By 1876, however, Dodge City had become a popular destination spot for cattle drives starting from as far south as Texas. With that, the town also came to symbolize everything about the Old West. Dodge City brought together cowboys, lawmen, saloons, gambling, brothels, and everything in between, creating an environment that was always colorful and occasionally fatal. Since Dodge City was on the frontier, it took awhile for the law to catch up to it; even as late as September 1876, a local paper noted, "The citizens of Dodge have organized a vigilance committee and last week the committee addressed the following pointed note to every gambler in the city; 'Sir: You are hereby notified to leave this city before 6 o'clock, a. m. of Sept. 17th, 1876, and not return here.'"
Lawmen finally became a fixture of Dodge City in the late 1870s, but as with so many other places in the West, the line between hero and villain was blurred; cowboy Pink Sims later wrote about Dodge City, "It was stated that the marshals were all pimps, gamblers and saloonkeepers. They had the cowboys disarmed, and with their teeth pulled they were harmless. If they got too bad or went and got a gun, they were cut down with shotguns." Dodge City's lawmen included some of the most famous men of the Wild West, including Bat Masterson and Wyatt Earp, who mixed it up in Dodge City as a deputy marshal several years before he was involved in the Gunfight at the O.K. Corral in Tombstone.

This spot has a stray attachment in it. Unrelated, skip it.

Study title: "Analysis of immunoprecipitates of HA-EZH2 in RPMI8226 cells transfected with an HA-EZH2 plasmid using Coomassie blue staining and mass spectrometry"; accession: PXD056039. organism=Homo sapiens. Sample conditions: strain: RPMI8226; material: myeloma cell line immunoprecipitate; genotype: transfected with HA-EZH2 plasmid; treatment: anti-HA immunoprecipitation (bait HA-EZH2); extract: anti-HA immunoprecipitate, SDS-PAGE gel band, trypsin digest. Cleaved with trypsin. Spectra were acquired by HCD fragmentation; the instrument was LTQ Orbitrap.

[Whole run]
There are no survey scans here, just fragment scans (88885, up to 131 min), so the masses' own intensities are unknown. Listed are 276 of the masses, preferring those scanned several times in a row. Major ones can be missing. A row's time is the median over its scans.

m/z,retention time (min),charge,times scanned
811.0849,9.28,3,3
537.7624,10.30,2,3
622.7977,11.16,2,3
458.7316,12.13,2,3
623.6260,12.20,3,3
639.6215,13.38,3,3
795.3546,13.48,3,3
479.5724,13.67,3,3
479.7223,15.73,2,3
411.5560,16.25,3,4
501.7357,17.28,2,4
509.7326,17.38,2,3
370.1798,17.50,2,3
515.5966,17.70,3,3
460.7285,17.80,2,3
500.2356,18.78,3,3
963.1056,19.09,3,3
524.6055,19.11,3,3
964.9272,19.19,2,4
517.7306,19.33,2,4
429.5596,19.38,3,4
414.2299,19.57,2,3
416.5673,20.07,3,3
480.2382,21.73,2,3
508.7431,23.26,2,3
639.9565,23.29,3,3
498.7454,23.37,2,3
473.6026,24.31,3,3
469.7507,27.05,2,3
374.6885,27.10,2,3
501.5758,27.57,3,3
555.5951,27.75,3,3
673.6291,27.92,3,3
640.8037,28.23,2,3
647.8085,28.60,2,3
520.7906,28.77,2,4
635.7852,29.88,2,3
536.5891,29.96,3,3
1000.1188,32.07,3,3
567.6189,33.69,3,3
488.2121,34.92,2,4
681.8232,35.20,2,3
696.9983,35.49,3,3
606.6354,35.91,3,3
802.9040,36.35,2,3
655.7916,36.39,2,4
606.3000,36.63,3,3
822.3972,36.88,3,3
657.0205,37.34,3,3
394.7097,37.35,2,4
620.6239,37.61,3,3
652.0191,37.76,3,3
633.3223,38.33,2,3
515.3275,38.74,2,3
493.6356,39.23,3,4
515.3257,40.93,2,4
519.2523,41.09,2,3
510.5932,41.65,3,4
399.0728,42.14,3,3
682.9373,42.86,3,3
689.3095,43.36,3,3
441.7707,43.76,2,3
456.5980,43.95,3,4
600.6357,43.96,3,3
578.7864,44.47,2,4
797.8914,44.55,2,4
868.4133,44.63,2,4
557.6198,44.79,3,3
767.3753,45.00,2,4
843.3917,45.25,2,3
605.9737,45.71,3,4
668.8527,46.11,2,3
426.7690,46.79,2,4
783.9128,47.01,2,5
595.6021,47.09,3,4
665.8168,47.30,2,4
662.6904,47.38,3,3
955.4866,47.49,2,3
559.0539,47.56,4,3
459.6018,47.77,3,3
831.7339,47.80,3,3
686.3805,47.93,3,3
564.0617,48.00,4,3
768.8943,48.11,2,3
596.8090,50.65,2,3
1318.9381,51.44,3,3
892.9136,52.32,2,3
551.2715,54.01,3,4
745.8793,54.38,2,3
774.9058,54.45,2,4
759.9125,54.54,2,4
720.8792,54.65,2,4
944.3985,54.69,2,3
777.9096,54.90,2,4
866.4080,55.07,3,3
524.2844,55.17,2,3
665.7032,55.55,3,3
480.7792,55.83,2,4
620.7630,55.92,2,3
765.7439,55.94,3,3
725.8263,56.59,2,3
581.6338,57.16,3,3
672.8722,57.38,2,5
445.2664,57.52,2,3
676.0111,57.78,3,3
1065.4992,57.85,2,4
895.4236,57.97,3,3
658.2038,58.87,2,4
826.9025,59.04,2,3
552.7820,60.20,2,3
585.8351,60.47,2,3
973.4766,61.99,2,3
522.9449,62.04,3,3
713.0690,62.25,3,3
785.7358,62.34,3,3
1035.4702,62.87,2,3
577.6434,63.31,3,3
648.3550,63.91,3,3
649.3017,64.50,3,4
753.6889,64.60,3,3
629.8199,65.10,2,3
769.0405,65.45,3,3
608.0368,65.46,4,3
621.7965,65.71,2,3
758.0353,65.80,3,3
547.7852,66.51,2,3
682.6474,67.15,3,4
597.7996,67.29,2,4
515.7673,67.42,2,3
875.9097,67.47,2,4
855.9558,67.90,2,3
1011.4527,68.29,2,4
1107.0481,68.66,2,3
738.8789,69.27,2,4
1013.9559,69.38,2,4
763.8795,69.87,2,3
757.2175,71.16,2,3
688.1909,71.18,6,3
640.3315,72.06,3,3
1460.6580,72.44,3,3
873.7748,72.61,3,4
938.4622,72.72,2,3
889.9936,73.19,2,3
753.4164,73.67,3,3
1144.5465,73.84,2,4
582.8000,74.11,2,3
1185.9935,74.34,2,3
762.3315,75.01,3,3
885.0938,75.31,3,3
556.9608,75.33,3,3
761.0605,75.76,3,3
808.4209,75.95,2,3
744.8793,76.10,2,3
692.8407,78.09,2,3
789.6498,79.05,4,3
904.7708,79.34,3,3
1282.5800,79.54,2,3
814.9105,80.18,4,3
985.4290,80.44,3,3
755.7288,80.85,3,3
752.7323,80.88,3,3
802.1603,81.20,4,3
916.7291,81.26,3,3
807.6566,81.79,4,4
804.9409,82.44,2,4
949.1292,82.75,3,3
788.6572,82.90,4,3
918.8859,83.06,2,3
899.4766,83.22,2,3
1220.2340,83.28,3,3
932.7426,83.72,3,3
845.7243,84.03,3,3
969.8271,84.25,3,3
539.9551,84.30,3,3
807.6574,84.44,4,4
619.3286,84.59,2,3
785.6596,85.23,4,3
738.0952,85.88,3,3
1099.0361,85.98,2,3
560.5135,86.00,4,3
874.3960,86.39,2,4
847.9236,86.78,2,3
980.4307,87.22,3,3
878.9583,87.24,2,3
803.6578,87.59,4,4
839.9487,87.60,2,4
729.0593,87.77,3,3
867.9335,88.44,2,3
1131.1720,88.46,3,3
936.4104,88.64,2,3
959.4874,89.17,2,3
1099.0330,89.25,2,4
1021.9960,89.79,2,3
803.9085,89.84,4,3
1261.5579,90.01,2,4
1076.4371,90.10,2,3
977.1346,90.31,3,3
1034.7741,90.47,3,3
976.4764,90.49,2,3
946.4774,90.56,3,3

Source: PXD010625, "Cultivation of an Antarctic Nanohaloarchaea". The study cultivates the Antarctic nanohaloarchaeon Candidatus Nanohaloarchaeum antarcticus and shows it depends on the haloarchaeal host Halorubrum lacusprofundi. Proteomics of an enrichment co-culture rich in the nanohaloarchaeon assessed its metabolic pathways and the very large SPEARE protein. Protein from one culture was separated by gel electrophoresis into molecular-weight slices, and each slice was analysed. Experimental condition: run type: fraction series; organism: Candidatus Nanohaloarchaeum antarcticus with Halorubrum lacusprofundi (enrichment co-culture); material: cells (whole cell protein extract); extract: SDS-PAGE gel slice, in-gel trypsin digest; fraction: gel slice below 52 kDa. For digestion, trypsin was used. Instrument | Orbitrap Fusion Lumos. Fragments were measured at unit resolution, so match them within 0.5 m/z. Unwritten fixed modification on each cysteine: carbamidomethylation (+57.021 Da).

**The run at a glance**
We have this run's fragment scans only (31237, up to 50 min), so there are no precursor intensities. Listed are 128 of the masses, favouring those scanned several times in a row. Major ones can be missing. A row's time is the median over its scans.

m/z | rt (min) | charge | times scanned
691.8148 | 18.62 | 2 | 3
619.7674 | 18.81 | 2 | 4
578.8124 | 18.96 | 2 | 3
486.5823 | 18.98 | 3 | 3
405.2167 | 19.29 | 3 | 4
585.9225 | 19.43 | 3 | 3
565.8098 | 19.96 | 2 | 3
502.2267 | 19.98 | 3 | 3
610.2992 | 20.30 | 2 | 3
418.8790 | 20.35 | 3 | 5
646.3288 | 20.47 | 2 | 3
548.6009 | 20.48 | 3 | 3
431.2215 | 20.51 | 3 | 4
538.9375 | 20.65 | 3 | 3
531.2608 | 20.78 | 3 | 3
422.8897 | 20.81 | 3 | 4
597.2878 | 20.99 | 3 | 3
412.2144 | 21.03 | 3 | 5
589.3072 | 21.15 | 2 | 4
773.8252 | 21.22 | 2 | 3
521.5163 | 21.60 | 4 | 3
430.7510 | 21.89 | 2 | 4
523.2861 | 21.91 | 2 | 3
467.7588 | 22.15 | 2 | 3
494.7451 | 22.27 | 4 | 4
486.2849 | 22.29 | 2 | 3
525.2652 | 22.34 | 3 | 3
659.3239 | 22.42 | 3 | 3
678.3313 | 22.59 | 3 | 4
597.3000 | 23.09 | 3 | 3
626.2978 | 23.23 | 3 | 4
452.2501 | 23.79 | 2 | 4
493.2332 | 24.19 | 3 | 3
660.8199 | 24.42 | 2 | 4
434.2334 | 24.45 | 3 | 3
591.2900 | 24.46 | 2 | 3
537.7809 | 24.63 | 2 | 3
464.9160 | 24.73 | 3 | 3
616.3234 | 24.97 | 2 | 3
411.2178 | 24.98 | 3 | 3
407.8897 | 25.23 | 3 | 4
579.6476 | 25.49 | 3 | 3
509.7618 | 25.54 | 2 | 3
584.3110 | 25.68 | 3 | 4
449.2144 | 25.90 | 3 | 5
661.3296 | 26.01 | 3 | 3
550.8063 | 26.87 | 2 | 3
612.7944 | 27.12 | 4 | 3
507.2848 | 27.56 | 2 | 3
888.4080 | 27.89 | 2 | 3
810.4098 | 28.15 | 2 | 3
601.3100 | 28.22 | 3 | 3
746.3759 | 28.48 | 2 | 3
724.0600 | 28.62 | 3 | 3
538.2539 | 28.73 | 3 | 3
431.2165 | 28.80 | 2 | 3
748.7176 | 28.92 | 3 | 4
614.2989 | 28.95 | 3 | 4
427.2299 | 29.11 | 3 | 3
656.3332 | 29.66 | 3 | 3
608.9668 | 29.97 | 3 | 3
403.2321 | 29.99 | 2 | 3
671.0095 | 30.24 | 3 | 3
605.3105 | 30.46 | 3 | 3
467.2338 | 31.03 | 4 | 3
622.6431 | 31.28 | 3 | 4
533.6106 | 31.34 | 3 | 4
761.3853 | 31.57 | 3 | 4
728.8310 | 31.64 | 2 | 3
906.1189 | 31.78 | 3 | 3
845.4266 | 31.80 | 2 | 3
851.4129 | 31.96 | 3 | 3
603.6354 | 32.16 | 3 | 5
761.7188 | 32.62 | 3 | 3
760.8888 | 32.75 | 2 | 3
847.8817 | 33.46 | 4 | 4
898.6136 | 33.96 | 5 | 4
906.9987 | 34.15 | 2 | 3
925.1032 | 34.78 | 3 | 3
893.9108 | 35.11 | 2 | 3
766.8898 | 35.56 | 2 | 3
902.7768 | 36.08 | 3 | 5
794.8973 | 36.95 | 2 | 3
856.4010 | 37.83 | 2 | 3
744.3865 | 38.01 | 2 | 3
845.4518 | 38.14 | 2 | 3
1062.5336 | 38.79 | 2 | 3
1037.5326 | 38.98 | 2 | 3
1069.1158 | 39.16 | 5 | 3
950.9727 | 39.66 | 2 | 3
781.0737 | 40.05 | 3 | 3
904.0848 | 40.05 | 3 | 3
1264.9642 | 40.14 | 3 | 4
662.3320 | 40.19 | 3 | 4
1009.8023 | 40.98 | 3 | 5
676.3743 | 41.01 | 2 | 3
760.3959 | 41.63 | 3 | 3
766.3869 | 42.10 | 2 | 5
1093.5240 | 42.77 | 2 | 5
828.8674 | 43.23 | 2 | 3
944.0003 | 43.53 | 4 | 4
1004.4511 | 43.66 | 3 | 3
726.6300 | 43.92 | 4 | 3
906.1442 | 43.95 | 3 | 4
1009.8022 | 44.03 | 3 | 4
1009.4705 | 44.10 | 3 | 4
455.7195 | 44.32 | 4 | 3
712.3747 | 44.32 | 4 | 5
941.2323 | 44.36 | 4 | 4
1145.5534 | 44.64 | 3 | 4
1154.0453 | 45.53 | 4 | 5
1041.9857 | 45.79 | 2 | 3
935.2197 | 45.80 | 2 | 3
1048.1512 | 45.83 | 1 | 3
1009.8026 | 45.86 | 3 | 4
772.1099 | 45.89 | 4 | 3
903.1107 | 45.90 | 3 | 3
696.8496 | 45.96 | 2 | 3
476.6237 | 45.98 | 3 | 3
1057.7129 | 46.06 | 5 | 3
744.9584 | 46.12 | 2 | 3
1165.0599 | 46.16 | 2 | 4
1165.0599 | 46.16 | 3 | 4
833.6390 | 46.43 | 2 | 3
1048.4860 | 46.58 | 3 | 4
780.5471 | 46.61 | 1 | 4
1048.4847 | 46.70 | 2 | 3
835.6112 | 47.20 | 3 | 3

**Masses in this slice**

Given the way the frontier town developed, as well as the people who called it home, Dodge City was certain to hold a special place in Western lore.
Most Helpful Customer Reviews
Mr Wright's book written in the common language of of the day (1913) and of the pioneer West, gives the reader the "feel" of what it was like to live in and around Dodge City from the founding of Dodge until the time of his writing. Since he lived there through it all, it creates a captivating charm for those who love to sit with old timers before they gone, and enjoy their stories. Thankfully Mr. Wright wrote it down so we can sit with him and listen over 100 years later.